Biden replaces Obama-era infrastructure protections to defend against Chinese cyberthreats

US President Joe Biden speaks after signing the foreign aid bill at the White House in Washington, D.C., on April 24, 2024.

Jim Watson | AFP | Getty Images

President Joe Biden on Tuesday updated a more than decade-old policy to protect U.S. critical infrastructure sectors like energy and financial services from foreign attacks as public officials continue to sound the alarm on Chinese cyberthreats.

Biden’s new policy is largely a rewrite of the Obama administration’s rule to safeguard U.S. critical infrastructure called the Presidential Policy Directive, or PPD-21, which was published in 2013.

The effort to redraft that Obama-era infrastructure policy began over a year ago, in part to modernize it and keep up with hackers who have benefited from over a decade of technological advancement.

“The threat environment has changed significantly since PPD-21 was issued in 2013, shifting from counterterrorism to strategic competition, advances in technology like artificial intelligence and malicious cyberactivity from nation-state actors,” a senior administration official said on a Monday call with reporters.

At its core, Biden’s updated policy lays out which federal agencies are responsible for which duties in the complex network of government agencies with the responsibility to protect U.S. infrastructure.

“The policy is particularly relevant today, given continued disruptive ransomware attacks, cyberattacks on U.S. water systems by our adversaries,” a senior administration official said.

FBI Director Christopher Wray has repeatedly warned the public and members of Congress of the imminent threat posed by Chinese hackers targeting the U.S. electrical grid, water plants, transportation systems and more. In January, Wray announced that the FBI had neutralized a Chinese hacking group called “Volt Typhoon” targeting hundreds of home and office routers.

Despite Biden’s attempts to ease U.S.-China relations, tensions between the two superpowers remain in flux, especially given ongoing geopolitical chaos.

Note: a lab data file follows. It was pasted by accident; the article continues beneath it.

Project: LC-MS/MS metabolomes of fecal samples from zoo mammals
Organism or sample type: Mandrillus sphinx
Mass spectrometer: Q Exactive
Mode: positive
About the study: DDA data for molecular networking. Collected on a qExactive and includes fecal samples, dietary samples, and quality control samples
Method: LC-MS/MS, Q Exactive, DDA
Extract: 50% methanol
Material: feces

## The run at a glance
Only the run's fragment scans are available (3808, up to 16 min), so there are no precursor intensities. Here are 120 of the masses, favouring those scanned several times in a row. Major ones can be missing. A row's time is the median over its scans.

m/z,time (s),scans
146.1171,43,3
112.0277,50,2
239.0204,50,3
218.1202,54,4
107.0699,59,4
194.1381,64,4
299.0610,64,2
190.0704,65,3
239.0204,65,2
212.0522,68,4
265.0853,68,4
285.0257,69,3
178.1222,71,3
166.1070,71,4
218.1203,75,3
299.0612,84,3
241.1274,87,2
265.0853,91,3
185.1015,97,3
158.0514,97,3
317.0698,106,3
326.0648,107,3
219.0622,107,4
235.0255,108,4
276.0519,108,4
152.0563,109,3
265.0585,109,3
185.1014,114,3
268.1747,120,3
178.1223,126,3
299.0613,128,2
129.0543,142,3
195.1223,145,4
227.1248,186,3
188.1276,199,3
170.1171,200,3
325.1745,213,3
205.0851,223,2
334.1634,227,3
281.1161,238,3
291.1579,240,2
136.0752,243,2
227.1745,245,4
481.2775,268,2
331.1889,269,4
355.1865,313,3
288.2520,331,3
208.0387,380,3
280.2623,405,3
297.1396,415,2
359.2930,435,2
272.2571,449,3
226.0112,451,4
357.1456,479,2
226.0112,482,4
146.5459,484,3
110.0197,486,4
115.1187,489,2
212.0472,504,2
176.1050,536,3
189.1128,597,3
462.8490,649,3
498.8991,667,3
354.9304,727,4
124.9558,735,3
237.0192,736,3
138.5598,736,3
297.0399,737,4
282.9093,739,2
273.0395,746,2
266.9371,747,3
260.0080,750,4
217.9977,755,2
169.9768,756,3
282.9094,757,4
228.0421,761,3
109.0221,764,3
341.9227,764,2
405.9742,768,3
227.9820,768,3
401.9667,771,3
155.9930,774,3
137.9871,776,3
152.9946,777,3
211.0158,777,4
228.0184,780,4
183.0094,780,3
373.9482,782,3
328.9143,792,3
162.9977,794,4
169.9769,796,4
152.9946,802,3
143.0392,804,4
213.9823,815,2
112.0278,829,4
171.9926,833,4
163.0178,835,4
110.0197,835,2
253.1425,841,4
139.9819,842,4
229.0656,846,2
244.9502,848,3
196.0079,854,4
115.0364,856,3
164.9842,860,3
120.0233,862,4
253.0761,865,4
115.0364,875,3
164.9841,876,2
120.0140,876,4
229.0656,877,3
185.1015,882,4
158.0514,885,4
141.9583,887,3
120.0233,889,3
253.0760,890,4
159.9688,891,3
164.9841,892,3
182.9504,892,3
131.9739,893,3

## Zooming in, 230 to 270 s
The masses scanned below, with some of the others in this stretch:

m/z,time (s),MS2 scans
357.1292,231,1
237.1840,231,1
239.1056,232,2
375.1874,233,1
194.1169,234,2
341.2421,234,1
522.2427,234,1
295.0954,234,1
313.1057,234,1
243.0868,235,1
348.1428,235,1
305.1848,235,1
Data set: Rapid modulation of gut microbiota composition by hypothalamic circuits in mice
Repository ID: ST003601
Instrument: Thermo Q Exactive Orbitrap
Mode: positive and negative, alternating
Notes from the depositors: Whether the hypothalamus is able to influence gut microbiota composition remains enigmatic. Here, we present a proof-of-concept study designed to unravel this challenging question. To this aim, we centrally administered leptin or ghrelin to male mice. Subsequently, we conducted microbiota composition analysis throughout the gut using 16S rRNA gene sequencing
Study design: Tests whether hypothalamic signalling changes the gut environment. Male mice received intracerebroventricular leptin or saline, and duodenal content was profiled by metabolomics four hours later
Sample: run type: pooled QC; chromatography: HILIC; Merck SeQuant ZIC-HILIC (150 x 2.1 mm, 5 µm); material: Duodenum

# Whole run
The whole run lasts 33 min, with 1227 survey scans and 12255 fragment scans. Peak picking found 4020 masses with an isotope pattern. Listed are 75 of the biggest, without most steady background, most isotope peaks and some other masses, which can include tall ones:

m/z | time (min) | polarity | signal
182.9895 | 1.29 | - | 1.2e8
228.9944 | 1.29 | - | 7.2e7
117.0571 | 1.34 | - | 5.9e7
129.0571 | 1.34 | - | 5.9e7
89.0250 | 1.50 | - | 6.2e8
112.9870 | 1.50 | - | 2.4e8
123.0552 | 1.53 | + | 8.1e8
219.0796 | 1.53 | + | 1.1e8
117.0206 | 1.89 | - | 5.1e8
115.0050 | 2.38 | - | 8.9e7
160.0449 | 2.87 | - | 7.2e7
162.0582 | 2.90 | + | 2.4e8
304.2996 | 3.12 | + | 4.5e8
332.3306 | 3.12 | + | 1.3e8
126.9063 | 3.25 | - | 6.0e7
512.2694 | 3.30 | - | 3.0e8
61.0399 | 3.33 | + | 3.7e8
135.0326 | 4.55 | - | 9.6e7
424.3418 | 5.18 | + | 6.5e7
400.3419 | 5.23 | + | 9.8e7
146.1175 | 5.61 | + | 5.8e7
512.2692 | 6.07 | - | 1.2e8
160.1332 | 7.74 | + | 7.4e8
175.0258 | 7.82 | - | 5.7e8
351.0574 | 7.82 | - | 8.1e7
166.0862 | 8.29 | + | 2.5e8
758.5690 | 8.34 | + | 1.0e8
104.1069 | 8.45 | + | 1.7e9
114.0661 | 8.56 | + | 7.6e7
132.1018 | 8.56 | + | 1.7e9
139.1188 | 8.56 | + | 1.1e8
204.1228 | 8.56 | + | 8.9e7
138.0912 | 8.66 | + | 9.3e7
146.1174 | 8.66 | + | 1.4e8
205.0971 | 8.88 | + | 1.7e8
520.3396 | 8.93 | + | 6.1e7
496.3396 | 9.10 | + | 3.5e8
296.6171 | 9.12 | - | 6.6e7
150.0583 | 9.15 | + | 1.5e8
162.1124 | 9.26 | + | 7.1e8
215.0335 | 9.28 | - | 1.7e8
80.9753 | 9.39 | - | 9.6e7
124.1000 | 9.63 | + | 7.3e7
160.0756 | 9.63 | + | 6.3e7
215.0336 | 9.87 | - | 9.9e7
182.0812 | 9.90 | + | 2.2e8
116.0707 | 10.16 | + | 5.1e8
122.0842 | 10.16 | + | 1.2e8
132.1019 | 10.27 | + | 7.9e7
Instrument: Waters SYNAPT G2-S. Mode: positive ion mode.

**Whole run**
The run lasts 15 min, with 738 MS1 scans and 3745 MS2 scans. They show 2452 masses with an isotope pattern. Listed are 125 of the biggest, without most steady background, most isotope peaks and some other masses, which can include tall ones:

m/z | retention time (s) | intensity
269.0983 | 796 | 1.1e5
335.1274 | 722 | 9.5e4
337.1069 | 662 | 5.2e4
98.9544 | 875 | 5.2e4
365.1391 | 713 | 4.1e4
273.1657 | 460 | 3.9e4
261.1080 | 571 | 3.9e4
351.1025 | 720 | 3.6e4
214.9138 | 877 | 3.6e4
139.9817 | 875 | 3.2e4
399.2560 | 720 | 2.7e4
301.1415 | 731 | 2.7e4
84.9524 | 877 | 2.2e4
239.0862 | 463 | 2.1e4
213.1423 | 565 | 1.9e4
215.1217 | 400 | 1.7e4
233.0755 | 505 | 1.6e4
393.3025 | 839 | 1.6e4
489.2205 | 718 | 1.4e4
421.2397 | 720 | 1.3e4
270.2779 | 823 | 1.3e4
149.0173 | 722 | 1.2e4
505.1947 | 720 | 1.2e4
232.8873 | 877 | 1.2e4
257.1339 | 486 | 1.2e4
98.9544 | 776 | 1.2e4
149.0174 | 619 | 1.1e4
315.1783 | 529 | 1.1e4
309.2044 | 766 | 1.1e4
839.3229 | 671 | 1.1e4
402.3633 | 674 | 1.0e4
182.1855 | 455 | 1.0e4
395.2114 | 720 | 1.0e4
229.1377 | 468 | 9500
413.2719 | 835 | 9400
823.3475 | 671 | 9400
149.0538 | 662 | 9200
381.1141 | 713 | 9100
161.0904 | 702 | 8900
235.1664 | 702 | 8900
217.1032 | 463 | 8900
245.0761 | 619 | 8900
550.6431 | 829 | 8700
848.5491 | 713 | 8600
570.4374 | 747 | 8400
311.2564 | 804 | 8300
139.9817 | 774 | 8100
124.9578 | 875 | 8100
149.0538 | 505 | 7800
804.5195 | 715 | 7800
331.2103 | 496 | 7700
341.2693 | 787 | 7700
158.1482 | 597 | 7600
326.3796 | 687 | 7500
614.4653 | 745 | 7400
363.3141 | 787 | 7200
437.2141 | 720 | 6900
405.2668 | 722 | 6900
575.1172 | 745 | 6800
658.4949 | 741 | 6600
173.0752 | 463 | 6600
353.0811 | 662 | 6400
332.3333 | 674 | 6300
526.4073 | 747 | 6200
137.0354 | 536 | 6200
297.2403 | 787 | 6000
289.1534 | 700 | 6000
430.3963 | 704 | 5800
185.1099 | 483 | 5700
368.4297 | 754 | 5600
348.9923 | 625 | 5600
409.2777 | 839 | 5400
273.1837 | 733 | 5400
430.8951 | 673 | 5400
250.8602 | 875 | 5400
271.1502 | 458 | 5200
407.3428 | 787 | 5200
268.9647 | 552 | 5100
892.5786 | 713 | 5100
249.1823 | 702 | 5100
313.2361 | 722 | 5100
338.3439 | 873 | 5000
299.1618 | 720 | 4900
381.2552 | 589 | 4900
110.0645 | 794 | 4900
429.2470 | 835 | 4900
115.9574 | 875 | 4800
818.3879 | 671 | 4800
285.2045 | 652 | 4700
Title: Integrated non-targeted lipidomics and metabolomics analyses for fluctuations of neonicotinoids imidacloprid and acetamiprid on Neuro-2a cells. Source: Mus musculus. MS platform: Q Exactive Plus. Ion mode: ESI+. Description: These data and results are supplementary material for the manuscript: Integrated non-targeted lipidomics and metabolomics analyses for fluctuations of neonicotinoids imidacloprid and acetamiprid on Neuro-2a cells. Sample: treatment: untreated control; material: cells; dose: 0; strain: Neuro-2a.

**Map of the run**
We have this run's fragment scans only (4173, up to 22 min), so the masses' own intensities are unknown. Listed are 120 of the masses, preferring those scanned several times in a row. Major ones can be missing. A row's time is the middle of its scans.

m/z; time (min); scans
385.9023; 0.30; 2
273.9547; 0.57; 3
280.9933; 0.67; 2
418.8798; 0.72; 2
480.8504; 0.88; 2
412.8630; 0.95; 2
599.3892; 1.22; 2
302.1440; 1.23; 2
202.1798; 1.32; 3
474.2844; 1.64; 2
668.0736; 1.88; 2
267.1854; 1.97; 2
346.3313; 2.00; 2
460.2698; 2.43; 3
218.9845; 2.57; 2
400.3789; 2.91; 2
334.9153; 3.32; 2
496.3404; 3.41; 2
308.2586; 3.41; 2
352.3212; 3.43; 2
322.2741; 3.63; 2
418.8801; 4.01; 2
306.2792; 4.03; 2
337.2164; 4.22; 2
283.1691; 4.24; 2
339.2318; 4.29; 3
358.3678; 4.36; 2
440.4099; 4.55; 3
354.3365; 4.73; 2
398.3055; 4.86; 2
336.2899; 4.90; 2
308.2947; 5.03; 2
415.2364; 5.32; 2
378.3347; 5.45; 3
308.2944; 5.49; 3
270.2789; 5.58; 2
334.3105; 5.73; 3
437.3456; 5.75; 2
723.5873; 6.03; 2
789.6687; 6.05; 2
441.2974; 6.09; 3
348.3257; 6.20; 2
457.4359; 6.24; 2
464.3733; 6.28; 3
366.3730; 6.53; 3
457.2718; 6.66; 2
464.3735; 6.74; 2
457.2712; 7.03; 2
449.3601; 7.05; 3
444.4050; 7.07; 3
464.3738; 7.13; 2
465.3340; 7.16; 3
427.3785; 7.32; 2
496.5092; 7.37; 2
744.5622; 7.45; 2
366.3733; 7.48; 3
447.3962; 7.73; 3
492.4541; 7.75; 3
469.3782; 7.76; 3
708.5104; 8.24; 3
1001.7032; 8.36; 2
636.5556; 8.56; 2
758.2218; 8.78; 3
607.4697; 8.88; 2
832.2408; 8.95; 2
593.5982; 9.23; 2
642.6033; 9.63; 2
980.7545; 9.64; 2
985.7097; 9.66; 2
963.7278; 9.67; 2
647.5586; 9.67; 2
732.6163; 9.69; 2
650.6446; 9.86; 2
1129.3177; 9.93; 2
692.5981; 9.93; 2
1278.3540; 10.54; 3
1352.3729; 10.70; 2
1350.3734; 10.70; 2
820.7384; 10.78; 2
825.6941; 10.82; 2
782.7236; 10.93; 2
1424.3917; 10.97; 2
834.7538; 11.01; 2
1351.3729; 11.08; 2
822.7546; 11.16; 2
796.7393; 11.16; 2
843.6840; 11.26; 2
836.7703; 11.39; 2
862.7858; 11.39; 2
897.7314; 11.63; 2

The Biden administration has warned China not to help Russia in its invasion of Ukraine, or else the U.S. would be ready to act with sanctions. And as China regularly hints at its intention to reclaim the self-governing island of Taiwan, the U.S. has continued to send Taiwan military aid.

As U.S-China relations seesaw, security officials are on high alert for Chinese cyberattacks.

“We’re aware now of the serious Chinese threat to our critical infrastructure, specifically prepositioning to disrupt or destroy critical infrastructure in the event of a major crisis,” a senior administration official said.

The memo Biden signed on Tuesday directs the Department of Homeland Security to lead the government-wide effort to mitigate such security risks, alongside the Cybersecurity and Infrastructure Security Agency, or CISA. The DHS secretary will produce a biennial report for the president on those risk efforts.

The new policy also instructs U.S. intelligence agencies to declassify relevant information for private sector owners and operators within infrastructure industries like transportation, water and energy that are vulnerable to attacks.

It also aimed to codify CISA’s role in the government security network since the agency was established in 2018, five years after the publication of PPD-21.

“The presidential policy directive that was created in 2013 didn’t mention anything about CISA’s role because we weren’t created yet,” a senior administration official said. “So in some sense, this does reinforce our statutory role, but extremely important that it lays out in presidential policy the specific roles that we have.”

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